The importance of a coach to an athlete’s success is perhaps more widely acknowledged than ever.
Dave Brailsford and Shane Sutton’s roles in the success of Team Sky and the British Cycling track team are universally acknowledged. Beyond cycling, the importance of Alberto Salazar to Mo Farah, the role of Toni Minichiello in the success of Jessica Ennis, and Andy Murray’s transformation under the guidance of Ivan Lendl are now widely proclaimed.
Little wonder then that Simon Howes, the new directeur sportif of Team IG-Sigma Sport, called in his old mentor, Ian Goodhew, a man who has coached riders to seven national championships, to guide those among his charges not already working with a coach.
Goodhew is an ever-present figure at the team’s pre-season training camp in Mallorca, marshaling the riders from a scooter during road drills, chatting to them after dinner, sharing his observations with Howes and the team’s management. But he insists that a team, as a unit of riders, cannot be coached. Instead, he conducts the business of improving his riders on an individual basis. The training camp will offer a chance to observe them, he says, and to gauge the spirit of the group, but individuals will have separate needs which are better attended to separately.
Seven of the team’s twelve riders will be coached this season by Goodhew. Some of the senior riders had pre-existing and successful relationships with coaches, he says, and the team has not attempted to interrupt them. For those not already working with a trainer, Goodhew has developed bespoke plans, where the rider’s effort and progress, alongside their weight and heart rate, is recorded on a spreadsheet.
Their time in Mallorca represents the ‘biggest week’ of an initial eight-week, pre-season training programme that began in December. “You’ve got to decide what your biggest week is going to be. For this team, it’s this week,” he says. “If you know what you’re going to be doing in your biggest week, you can work backwards.”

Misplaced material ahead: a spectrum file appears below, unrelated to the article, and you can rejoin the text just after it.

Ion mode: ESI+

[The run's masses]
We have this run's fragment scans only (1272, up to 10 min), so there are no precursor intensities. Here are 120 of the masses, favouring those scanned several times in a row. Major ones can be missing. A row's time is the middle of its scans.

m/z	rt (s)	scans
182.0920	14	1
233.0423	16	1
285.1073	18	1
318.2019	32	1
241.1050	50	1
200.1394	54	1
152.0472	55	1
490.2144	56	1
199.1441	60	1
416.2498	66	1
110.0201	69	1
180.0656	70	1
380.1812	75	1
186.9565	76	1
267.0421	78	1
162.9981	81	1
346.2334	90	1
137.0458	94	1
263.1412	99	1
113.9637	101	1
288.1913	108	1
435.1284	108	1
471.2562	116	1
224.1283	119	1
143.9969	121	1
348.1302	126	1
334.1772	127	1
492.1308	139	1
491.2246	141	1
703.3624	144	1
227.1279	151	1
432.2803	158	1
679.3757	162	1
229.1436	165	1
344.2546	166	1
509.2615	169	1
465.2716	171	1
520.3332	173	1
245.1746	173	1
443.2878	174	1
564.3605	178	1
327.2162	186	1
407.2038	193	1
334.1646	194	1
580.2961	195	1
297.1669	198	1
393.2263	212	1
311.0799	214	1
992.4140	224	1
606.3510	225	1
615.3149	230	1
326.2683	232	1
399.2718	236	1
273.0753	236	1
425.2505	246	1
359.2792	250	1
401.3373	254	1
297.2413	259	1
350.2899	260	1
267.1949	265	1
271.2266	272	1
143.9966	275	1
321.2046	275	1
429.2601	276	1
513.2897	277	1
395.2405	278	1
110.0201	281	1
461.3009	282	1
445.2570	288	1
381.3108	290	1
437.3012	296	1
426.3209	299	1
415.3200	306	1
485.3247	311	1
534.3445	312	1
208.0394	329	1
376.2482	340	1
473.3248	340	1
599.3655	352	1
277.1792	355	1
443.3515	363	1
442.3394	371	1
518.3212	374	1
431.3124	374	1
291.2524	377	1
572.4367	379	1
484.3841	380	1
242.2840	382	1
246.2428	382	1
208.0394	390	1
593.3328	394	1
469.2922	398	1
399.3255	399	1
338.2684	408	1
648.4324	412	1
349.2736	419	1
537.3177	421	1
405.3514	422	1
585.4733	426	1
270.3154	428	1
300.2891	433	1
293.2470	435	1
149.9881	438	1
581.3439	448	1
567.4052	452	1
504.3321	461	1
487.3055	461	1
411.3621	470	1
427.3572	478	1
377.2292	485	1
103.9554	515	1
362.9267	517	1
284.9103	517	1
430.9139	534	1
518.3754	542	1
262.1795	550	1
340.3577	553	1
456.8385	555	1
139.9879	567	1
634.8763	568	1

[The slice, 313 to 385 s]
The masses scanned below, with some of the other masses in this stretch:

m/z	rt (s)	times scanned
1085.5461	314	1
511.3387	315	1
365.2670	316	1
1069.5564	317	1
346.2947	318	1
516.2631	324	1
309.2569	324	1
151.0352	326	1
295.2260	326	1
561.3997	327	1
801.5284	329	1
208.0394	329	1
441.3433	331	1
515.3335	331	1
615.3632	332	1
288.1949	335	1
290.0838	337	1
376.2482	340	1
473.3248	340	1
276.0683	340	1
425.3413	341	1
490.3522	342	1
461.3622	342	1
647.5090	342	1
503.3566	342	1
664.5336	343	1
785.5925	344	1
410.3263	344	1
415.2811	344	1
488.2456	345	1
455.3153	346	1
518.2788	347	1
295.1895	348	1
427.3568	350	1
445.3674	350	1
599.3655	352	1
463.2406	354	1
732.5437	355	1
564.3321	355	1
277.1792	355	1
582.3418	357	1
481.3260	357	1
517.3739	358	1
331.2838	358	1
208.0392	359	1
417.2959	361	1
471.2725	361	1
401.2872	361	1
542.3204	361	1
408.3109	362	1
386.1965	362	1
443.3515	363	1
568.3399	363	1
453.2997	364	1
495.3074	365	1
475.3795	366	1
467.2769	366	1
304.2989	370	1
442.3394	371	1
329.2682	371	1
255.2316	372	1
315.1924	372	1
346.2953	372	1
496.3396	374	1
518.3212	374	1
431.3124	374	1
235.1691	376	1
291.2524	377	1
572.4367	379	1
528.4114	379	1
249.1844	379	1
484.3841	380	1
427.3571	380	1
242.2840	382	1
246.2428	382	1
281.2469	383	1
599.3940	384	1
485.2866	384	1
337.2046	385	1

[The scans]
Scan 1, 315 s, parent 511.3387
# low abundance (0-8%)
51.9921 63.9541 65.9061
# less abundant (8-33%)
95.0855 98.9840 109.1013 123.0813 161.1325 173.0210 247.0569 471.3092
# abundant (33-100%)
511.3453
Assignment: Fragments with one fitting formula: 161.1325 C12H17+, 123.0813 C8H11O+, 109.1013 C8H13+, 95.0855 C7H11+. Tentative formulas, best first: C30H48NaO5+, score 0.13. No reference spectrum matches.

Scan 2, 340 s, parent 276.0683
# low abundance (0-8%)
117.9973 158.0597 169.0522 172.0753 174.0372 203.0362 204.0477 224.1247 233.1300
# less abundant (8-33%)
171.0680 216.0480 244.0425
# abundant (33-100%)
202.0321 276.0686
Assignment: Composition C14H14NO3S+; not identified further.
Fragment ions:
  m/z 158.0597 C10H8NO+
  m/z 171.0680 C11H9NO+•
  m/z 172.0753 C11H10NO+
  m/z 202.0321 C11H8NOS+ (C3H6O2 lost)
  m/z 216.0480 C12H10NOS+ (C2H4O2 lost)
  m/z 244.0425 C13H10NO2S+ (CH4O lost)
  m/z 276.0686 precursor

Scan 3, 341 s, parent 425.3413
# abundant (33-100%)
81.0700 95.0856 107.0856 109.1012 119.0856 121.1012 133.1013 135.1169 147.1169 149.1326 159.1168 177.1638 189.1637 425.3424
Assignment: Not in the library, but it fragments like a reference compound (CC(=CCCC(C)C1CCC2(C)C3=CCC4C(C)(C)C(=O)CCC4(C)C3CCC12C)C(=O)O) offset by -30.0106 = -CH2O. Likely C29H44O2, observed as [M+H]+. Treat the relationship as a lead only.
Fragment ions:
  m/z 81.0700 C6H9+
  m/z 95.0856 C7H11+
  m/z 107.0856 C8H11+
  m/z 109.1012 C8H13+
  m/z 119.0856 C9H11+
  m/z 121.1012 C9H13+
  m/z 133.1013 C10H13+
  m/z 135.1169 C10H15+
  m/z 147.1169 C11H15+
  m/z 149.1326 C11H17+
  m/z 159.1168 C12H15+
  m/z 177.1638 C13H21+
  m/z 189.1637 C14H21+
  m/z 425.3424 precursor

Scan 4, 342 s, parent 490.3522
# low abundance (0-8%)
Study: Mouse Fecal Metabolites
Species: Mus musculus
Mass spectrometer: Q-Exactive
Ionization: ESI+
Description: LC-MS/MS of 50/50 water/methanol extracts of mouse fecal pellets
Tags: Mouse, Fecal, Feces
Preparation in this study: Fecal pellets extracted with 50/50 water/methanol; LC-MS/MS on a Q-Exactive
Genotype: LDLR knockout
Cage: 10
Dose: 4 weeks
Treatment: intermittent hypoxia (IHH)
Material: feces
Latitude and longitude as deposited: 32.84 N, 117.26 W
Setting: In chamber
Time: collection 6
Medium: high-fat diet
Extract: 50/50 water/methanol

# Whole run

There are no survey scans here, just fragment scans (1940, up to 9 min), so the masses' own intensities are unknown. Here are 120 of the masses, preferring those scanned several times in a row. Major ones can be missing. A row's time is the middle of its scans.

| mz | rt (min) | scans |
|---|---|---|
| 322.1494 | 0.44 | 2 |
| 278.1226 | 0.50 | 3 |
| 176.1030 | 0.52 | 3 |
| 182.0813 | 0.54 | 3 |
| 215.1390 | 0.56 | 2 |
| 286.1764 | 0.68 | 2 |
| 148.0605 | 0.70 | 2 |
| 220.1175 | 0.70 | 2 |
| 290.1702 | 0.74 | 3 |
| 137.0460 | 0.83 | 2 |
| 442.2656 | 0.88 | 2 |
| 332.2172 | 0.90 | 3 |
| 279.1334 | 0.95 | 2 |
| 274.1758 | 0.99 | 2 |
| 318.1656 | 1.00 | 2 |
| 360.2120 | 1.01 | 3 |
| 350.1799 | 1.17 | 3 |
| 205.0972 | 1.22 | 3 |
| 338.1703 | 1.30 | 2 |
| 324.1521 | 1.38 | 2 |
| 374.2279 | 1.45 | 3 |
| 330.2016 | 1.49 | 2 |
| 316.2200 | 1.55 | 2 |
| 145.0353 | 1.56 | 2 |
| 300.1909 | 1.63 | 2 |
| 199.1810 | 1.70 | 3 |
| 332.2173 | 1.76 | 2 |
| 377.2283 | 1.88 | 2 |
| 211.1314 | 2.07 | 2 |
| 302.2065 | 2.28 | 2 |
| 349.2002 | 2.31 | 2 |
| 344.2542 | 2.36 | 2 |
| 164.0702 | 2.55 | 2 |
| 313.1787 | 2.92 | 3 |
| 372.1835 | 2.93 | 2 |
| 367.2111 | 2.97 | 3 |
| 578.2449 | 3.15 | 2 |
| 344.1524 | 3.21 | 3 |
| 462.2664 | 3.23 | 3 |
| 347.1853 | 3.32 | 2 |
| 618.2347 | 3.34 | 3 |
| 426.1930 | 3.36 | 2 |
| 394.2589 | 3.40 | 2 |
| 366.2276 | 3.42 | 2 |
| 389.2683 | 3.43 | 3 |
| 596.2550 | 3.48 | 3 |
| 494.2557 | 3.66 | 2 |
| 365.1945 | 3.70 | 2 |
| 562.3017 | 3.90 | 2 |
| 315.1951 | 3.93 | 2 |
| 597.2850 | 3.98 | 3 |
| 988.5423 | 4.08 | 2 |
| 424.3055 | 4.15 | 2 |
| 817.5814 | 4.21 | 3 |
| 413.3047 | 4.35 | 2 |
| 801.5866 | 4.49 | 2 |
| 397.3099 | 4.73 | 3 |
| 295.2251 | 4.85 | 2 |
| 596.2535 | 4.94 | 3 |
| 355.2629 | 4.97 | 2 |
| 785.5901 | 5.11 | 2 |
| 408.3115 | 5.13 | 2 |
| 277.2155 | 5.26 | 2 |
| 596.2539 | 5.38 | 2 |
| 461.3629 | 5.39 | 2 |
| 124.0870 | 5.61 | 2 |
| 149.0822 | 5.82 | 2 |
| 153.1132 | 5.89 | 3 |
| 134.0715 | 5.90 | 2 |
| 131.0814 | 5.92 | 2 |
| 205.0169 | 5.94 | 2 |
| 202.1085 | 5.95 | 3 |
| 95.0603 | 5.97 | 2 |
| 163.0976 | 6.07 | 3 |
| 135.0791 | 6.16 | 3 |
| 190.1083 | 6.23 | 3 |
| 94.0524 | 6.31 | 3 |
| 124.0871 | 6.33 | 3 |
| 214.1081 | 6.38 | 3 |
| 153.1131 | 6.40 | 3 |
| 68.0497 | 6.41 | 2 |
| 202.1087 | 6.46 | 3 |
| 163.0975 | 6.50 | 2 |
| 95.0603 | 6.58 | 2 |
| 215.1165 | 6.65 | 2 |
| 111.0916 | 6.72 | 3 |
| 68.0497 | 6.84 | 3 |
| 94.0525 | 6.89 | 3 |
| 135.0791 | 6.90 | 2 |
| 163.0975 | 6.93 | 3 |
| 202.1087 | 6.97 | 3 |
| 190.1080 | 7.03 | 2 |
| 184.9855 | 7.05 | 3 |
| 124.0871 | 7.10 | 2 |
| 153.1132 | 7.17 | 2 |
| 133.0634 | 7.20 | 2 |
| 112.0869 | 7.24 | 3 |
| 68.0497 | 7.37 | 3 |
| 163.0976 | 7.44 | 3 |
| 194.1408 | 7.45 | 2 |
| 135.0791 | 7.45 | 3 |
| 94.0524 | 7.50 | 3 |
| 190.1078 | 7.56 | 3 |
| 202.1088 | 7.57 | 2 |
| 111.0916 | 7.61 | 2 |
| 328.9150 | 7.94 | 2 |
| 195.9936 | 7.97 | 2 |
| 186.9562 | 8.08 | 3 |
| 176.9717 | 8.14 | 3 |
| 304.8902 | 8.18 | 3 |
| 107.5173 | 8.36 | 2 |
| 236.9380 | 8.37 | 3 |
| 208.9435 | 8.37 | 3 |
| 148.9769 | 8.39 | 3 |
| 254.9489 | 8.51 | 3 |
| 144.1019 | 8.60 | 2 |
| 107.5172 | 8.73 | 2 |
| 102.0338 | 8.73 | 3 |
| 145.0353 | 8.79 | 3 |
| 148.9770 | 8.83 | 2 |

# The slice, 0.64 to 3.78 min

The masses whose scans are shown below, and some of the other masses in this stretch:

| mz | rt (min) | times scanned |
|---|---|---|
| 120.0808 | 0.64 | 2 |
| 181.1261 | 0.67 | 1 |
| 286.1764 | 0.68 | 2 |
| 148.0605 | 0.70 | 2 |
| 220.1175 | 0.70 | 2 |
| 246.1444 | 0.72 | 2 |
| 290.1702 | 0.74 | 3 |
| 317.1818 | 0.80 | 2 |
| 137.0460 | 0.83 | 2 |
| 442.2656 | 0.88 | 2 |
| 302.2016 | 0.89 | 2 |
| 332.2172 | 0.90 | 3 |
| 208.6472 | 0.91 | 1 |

Goodhew’s career as a coach has included stints as director of coaching for British Cycling’s southern centre of excellence, a proto-Academy in the days before Lottery funding. Additionally, he has served as directeur sportif for Team Energy and the Giant Road Team. His experience has allowed him to distill certain training traits into key phrases. He talks frequently of progression; riders are encouraged to train “harder, not further”; “flat training” is, in his experience, likely to lead to “flat racing” – and he isn’t discussing gradient.
“I hate the phrase ‘steady miles,’” he continues. “My attitude is, steady isn’t training – steady is a club run. When you go out on a training ride, the test of that training ride is, when you get home, have you made an improvement? And if you haven’t, you’ve put in a lot of work to stand still.”
Goodhew describes his approach as “old school”, but he is happy to use the latest data gathering tools to increase his understanding of the rider’s condition. Garmin feature alongside Mavic, Specialized, ZipVit et al in a list of the team’s blue chip cycling sponsors, and the information gathered from the riders’ Edge devices will form part of his analysis. He hopes to combine an analysis of heart rate and power output, believing that one without the other does not provide a complete picture of the rider’s performance.
“This is why I say, ‘old school,’” he explains. “I like to drill down and find out why we’re doing things and what value they’ve got. There’s no reason why you should say I’m going to use a power meter, or heart rate. Why don’t we use both of them? Why don’t we learn from all that information, and how the rider feels?”